In 1854 AD, a young cheetah and tiger were held in reserve the museum and visitors came to see them from outlying places. As visitors to the museum improved, Dr. Balfour requested the Navab of the Carnatic, to send the wild animals he had to the museum. In September 1855 AD, a announcement was issued asking for the animals to be gifted to the Museum Zoological Gardens. By the first half year of 1856 AD, the Madras Museum had zoological garden with 360 animals. In 1863 AD, the City metropolis took over the Zoological Gardens and shifted it to the People’s Park.

The plans for the Madras Aquarium were pinched up in 1905-1906 AD by Dr. Thurston, the then supervisor of the Museum in discussion with a Committee. As this was the first Aquarium, methods of freshening, etc. found useful in Europe had to be correctly customized and adopted. The aquarium was opened to the public on October 21, 1909 AD and was very popular.

When the Fisheries Department came to be organized, the administration of the aquarium was taken over by it on April 1, 1910 AD. During 1942 AD, owing to the threat of a Japanese attack on Madras, the city was evacuated, the collections in the Aquarium were unnerved and it ceased to exist. Attempts to reconstruct the aquarium have not fructified.

The period 1941-1946 AD were bad years for the Museum. An enormous part of the buildings and the grounds had to be handed over for an ARP depository stationed in the Museum. The galleries had to be used as storerooms and therefore the showcases were detached. The most precious among the collections, such as bronzes, copper plate grants, preferred coins, relic caskets of Bhattiprolu, etc. were sent to places of safety. As the Amaravati sculptures were too heavy and hard to transport, the Government planned that they should be protected in situ in the Gallery.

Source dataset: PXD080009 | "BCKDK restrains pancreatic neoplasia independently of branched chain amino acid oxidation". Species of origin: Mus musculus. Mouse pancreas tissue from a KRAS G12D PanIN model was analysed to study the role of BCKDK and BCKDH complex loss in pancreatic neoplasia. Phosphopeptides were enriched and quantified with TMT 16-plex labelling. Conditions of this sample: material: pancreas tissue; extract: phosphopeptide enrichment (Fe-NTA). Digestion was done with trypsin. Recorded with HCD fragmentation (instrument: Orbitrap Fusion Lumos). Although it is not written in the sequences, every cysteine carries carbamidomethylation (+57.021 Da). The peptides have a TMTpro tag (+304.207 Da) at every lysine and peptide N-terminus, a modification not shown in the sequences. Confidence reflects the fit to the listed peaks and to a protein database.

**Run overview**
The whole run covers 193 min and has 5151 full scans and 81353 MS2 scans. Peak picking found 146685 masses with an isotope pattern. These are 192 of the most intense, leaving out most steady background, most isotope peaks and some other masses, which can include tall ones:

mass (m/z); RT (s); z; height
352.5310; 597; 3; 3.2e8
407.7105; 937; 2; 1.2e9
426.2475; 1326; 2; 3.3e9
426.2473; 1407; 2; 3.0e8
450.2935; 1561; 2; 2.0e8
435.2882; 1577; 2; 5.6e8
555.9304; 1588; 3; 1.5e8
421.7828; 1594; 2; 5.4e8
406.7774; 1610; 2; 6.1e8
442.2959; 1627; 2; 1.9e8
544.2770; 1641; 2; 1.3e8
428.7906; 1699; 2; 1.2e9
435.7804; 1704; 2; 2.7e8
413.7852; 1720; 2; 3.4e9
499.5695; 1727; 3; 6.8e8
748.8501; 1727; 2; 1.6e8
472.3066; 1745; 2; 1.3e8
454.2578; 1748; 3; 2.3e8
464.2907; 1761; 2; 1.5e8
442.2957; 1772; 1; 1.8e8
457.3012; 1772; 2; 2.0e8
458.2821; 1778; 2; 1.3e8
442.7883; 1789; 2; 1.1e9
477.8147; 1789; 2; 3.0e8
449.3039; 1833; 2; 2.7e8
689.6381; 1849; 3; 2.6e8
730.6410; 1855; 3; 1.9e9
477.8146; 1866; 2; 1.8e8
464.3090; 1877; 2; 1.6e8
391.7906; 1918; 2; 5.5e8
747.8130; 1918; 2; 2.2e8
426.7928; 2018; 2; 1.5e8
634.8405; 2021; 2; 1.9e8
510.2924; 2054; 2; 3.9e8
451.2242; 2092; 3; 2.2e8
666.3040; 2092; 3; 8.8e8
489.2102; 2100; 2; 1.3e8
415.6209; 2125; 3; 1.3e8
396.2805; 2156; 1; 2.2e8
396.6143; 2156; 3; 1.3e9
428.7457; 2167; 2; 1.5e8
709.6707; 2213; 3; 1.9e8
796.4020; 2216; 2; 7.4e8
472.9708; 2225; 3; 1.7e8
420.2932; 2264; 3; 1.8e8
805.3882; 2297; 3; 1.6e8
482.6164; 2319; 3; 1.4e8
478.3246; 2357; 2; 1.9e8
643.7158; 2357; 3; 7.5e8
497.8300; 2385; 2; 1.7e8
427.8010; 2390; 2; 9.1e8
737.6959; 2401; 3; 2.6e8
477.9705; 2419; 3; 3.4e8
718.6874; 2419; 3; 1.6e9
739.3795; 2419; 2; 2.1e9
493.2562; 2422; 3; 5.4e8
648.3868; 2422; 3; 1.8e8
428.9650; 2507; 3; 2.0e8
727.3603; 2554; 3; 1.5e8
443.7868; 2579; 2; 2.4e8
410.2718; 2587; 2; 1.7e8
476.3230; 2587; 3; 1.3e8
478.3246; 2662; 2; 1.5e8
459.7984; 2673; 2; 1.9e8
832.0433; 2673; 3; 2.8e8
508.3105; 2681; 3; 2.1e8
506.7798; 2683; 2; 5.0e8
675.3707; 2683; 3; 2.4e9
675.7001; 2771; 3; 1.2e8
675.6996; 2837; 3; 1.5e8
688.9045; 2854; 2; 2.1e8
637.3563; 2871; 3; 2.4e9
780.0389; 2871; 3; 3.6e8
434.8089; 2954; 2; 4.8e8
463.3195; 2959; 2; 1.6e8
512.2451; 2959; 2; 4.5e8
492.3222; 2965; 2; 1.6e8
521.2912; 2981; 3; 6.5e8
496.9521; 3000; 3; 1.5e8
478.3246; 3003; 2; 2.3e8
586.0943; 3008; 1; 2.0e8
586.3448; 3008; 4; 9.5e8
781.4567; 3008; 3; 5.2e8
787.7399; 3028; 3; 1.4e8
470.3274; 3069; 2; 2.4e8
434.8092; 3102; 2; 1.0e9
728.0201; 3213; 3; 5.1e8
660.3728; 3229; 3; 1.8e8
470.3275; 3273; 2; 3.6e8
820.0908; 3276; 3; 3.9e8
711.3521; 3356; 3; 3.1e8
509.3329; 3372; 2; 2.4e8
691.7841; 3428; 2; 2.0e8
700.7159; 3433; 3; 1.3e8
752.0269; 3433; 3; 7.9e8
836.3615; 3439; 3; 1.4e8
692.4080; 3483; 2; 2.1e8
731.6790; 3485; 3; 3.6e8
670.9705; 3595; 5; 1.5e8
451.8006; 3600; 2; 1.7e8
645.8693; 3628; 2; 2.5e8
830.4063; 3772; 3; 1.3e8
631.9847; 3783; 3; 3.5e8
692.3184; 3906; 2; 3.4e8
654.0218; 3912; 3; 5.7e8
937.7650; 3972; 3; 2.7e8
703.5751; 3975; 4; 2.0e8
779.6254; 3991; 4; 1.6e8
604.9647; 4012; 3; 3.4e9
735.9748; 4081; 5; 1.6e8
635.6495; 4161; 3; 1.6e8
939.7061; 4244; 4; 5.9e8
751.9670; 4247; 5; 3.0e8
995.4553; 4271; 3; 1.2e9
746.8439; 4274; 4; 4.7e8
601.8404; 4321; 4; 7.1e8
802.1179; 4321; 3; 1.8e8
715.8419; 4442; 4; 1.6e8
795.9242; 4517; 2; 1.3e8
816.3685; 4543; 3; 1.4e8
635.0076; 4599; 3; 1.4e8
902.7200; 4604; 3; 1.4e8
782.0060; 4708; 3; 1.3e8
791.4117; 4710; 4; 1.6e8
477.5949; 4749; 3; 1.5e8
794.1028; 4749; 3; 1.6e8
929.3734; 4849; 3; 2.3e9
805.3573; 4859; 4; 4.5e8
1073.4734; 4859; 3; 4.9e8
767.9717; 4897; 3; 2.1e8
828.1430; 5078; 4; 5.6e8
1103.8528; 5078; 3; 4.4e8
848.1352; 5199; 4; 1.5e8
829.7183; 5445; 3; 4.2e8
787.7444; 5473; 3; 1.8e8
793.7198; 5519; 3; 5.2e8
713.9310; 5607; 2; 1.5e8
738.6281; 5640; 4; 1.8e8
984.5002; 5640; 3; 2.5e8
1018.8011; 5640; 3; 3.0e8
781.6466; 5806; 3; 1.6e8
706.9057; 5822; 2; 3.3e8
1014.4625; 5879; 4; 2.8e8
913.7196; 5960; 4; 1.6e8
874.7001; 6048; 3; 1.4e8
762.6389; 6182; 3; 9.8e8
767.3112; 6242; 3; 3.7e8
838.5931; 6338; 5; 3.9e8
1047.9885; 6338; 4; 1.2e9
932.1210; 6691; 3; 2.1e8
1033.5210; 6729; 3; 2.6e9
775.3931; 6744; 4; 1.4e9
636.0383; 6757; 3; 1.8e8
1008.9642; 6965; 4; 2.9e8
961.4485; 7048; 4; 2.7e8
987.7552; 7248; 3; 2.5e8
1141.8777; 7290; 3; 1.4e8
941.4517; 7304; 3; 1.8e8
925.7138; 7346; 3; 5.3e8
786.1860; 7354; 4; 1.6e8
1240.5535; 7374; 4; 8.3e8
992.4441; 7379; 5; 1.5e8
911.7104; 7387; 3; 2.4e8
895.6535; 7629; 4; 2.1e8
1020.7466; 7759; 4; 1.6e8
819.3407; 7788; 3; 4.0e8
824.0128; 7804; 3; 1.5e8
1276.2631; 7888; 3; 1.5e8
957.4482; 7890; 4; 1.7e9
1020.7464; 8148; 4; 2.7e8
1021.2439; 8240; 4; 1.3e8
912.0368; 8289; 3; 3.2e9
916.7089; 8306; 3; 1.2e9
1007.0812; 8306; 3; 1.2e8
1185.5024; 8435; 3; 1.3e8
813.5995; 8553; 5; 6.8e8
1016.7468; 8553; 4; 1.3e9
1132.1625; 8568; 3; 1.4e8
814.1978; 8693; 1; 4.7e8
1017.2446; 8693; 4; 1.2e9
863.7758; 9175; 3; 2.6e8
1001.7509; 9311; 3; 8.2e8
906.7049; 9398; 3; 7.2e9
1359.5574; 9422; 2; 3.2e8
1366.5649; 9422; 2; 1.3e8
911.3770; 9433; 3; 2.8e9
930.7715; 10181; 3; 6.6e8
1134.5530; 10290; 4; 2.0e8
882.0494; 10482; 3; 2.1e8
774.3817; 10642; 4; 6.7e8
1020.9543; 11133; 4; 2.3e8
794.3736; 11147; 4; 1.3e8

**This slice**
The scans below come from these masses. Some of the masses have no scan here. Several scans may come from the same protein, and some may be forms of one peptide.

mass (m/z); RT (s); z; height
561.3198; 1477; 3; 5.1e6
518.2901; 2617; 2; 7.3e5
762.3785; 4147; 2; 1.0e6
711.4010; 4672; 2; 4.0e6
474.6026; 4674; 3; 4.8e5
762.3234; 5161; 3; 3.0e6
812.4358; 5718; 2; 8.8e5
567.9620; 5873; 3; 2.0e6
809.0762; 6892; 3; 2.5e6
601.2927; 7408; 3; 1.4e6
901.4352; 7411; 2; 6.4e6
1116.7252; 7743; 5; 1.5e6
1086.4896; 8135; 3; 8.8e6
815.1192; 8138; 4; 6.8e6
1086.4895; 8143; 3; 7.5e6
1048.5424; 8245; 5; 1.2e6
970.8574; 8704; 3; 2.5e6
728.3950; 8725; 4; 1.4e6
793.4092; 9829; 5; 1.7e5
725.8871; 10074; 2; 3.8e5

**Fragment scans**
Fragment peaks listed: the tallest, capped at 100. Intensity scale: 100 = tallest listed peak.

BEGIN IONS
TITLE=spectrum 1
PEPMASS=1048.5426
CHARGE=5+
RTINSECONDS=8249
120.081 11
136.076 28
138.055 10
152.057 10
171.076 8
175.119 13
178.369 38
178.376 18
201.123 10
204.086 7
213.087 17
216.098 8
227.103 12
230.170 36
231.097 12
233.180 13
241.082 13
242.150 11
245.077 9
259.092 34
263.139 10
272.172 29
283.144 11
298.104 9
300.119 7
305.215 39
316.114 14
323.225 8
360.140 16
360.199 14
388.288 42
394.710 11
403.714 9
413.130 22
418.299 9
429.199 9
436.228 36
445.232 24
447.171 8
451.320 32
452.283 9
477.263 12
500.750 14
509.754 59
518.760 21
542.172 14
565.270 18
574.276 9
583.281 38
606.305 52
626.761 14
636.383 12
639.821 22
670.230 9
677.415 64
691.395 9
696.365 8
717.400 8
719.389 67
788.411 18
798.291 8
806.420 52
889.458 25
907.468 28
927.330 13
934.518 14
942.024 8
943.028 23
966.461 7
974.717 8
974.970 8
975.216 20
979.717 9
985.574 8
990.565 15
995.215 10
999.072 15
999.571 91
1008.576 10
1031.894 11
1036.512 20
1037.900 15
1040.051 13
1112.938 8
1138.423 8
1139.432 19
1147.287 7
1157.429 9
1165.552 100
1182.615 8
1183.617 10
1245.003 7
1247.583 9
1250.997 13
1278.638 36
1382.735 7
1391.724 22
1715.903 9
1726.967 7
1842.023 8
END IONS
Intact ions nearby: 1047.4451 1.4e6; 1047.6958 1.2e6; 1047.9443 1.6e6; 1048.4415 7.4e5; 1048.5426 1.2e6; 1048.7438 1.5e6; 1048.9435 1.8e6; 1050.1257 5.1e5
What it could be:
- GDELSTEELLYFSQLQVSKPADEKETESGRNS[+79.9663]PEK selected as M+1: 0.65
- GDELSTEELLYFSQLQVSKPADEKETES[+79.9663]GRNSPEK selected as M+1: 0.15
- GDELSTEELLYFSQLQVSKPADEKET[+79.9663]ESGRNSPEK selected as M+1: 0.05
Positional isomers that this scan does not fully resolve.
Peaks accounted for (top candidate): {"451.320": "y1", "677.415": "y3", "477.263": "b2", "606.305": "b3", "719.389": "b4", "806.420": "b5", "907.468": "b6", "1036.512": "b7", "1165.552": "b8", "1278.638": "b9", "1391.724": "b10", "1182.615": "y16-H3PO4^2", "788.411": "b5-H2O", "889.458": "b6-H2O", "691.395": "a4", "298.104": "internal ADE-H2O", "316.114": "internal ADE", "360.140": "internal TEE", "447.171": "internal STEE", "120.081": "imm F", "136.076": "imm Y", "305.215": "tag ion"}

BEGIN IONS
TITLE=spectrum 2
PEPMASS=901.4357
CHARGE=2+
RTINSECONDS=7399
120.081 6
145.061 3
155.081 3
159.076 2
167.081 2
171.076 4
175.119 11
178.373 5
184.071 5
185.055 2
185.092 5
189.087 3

In December 1896 AD, the Front Building (Anthropological Galleries) and The Museum Theatre were opened. The new expansion (main entrance) was built in 1939 AD in order to show stone sculptures, period-wise. The Government Museum took over the Victoria Technical Institute Building (constructed in 1909 AD) and named it as National Art Gallery and was thrown open to the public on November 27, 1951 AD.

The Museum renowned its Centenary on November 27, 1951 AD which was inaugurated by Pandit Jawaharlal Nehru. In Order to display the beautiful rich collection of bronzes, a divide building was constructed in 1963 AD. In the same year, a new building block was added to the Chemical preservation Section to cope with the increasing work of conservation. A new building for the Birds Gallery was also opened in 1963 AD.

A part building for Contemporary Art was opened in January 25, 1984 AD and a new Children’s Museum building was opened in April 1988 AD. The Raja Ravi Varma paintings, which are measured as National Treasures, have been positioned in a gallery with Fiber Optic lighting. This system of lighting gives a impressive lighting effect. The Contemporary Art Gallery has been lit using Dichroic Halogen lamps. These lamps reveal back the heat. They also have a pleasant visual effect. These lighting methods are technology demonstrators and a first for museums in India at the time of their fitting in 2001 AD.

decorations-stained-glass-windows-in-kannimaraprominent collections in the Museum are the world famous South Indian bronzes, copper plates, the Dowleshwaram Amaravati sculptures, Tanjore (Thanjavur) armoury, inscriptions on stones hoard of gold coins of Raja Raja I and Kulothunga I, the Chengam hoard of copper coins, artifacts from the Megaliths of Adichanallur, the Bruce Foote Collection of ancient stone implements, Roman and other artifacts from the famous site of Arikamedu (near Pondicherry), the exquisite crystal reliquaries from the Bhattiprolu Stupa and the gigantic skeleton of the whale obtained on shore near Mangalore.